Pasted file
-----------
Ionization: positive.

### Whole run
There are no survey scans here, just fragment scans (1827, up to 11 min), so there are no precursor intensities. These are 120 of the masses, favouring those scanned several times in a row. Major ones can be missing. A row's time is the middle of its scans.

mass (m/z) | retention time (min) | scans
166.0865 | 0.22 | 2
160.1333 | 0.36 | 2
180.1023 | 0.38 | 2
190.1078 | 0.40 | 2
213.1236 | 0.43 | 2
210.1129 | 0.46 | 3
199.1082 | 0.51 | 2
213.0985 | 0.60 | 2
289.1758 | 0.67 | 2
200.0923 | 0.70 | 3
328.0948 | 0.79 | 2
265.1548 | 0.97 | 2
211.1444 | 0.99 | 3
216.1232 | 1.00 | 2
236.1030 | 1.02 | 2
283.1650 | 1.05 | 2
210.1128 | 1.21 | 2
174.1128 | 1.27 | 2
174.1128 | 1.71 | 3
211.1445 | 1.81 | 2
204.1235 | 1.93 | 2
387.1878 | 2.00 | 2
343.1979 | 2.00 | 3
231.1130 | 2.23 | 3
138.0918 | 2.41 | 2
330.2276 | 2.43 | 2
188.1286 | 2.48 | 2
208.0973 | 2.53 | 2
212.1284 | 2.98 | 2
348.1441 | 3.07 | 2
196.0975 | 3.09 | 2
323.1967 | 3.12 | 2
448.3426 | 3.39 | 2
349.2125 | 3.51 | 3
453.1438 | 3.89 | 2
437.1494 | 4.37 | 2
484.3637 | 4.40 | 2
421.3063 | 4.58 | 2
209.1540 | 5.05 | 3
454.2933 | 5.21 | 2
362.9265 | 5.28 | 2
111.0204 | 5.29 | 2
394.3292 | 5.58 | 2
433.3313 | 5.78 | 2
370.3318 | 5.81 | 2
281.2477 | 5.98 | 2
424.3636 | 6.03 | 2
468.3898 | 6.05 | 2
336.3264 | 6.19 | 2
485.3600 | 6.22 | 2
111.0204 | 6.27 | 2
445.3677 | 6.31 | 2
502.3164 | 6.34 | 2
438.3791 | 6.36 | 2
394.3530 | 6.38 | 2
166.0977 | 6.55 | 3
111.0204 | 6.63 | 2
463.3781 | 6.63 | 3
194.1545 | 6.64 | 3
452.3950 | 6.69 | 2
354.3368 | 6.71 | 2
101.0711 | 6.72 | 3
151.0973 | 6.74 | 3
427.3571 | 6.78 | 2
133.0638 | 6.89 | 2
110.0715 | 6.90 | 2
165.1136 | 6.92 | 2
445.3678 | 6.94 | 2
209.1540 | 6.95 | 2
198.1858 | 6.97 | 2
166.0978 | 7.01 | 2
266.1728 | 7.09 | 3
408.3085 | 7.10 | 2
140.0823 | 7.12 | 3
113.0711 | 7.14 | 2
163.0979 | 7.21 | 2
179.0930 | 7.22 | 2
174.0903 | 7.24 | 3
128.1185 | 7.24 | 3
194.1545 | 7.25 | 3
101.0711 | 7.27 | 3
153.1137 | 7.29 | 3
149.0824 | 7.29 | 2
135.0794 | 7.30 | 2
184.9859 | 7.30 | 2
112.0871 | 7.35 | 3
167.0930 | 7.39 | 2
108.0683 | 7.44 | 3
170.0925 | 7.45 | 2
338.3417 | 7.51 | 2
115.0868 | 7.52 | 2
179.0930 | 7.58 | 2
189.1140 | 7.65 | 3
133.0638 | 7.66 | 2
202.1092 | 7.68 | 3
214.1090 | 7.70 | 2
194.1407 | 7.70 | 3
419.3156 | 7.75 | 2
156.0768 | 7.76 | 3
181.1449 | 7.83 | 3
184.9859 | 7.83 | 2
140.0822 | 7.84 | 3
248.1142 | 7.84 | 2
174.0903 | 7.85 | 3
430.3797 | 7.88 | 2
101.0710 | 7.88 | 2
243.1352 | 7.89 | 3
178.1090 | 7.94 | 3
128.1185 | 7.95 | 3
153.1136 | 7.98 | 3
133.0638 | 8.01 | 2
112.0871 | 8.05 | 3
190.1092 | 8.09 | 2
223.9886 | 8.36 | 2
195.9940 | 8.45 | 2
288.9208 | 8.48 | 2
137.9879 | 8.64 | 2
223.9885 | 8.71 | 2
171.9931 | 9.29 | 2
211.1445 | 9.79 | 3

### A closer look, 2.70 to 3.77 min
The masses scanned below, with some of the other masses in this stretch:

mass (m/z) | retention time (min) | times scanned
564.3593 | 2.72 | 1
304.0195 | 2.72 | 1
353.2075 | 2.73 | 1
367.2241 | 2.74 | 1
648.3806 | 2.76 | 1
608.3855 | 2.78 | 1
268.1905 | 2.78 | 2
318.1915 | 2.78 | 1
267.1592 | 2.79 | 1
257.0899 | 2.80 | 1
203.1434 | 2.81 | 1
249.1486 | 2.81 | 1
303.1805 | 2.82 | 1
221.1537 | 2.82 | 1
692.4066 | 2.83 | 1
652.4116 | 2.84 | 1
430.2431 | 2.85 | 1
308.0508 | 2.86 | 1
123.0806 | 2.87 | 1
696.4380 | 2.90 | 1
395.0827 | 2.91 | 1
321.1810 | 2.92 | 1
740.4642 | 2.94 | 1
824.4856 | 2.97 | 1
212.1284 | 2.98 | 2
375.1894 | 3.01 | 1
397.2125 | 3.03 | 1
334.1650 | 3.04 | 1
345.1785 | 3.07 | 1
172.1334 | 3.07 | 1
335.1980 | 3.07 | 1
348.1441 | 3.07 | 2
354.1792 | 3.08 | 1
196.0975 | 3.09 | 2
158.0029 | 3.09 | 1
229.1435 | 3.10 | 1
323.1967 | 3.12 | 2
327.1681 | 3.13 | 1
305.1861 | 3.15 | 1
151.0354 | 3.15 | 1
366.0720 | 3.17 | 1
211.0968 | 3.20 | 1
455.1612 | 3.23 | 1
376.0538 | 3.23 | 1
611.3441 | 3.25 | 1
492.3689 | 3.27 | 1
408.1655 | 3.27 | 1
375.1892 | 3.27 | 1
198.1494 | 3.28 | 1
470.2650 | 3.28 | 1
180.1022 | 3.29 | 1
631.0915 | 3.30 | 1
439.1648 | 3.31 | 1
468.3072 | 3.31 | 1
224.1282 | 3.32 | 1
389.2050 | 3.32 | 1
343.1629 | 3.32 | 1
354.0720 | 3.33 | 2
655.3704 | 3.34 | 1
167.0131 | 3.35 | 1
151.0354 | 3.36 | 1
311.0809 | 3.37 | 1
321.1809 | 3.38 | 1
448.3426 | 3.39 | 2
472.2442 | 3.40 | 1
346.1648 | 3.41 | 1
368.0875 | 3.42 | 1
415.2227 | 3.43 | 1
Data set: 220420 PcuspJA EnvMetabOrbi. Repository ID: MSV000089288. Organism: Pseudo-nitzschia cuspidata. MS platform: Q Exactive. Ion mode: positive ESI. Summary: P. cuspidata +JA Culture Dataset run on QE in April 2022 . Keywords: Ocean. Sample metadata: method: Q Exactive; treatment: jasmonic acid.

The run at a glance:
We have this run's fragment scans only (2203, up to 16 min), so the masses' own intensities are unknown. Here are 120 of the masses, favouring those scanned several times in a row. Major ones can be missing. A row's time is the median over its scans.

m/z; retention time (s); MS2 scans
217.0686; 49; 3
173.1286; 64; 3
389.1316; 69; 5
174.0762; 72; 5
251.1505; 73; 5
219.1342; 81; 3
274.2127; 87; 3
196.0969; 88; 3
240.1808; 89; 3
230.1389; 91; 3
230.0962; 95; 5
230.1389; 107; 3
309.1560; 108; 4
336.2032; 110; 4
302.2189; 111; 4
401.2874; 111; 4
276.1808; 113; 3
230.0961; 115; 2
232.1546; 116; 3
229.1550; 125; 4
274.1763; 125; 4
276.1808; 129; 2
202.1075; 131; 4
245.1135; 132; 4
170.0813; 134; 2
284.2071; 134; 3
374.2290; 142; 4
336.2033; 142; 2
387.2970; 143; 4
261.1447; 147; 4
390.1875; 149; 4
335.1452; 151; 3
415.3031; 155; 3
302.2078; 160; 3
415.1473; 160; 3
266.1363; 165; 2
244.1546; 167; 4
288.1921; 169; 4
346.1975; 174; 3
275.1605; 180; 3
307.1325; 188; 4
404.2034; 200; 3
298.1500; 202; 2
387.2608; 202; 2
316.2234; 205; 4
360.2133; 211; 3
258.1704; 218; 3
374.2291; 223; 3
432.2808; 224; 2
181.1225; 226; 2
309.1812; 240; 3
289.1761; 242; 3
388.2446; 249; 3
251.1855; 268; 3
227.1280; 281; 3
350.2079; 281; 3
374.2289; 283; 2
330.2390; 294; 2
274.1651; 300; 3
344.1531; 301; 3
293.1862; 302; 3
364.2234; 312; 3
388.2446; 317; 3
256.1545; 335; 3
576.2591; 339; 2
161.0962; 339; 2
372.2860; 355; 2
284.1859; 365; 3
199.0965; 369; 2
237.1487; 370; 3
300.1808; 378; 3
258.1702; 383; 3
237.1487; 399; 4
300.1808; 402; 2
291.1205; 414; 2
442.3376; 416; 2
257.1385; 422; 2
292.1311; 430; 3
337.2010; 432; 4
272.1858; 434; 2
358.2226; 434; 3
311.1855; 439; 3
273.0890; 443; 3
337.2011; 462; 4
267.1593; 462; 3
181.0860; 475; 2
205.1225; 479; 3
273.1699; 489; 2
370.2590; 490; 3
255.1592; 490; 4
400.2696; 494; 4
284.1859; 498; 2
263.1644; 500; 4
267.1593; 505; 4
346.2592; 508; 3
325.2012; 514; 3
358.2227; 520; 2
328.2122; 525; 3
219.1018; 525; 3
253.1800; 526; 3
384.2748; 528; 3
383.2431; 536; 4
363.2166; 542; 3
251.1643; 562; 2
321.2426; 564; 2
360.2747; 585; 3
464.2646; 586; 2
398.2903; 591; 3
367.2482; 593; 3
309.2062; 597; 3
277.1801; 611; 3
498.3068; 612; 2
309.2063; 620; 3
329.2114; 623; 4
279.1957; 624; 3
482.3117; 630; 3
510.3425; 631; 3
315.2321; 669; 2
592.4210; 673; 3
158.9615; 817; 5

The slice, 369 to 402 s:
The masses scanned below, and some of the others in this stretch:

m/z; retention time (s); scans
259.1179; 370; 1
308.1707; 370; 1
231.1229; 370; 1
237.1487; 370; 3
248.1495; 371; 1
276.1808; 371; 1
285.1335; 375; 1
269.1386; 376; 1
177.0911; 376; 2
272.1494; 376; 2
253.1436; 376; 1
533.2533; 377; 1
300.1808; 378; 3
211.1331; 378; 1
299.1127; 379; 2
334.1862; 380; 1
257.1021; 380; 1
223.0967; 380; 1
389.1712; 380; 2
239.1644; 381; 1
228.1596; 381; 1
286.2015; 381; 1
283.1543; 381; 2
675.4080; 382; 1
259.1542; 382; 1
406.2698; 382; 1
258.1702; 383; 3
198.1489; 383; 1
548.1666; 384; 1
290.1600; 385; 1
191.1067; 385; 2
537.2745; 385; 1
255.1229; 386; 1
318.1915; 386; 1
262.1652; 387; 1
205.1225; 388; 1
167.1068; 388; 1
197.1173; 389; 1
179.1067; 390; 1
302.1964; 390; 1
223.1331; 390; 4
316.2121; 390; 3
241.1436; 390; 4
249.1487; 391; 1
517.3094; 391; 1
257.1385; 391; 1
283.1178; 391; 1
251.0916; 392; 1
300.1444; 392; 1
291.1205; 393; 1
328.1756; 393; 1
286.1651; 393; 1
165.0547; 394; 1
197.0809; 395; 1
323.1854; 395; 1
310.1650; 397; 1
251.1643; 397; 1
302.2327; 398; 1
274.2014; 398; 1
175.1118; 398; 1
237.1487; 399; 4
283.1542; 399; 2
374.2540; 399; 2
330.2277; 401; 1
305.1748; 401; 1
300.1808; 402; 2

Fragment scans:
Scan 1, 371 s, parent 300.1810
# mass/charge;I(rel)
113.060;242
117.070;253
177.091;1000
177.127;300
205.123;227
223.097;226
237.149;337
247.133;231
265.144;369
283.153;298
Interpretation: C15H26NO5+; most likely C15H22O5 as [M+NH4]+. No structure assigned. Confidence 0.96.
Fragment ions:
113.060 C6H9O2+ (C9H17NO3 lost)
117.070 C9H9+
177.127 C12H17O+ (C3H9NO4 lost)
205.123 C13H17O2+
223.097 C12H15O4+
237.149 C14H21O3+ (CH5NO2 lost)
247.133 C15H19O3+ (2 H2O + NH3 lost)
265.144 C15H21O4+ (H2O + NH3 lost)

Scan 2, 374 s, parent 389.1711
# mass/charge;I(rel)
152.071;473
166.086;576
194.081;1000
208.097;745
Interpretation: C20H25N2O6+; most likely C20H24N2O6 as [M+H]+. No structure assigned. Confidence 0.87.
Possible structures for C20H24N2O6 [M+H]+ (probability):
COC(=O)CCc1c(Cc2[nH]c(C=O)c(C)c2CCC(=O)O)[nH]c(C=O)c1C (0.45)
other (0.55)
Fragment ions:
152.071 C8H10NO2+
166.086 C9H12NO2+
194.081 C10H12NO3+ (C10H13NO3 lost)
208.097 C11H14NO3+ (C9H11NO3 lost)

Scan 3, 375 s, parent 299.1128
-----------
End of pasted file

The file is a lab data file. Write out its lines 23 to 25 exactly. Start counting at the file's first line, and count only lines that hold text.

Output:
174.1128 | 1.71 | 3
211.1445 | 1.81 | 2
204.1235 | 1.93 | 2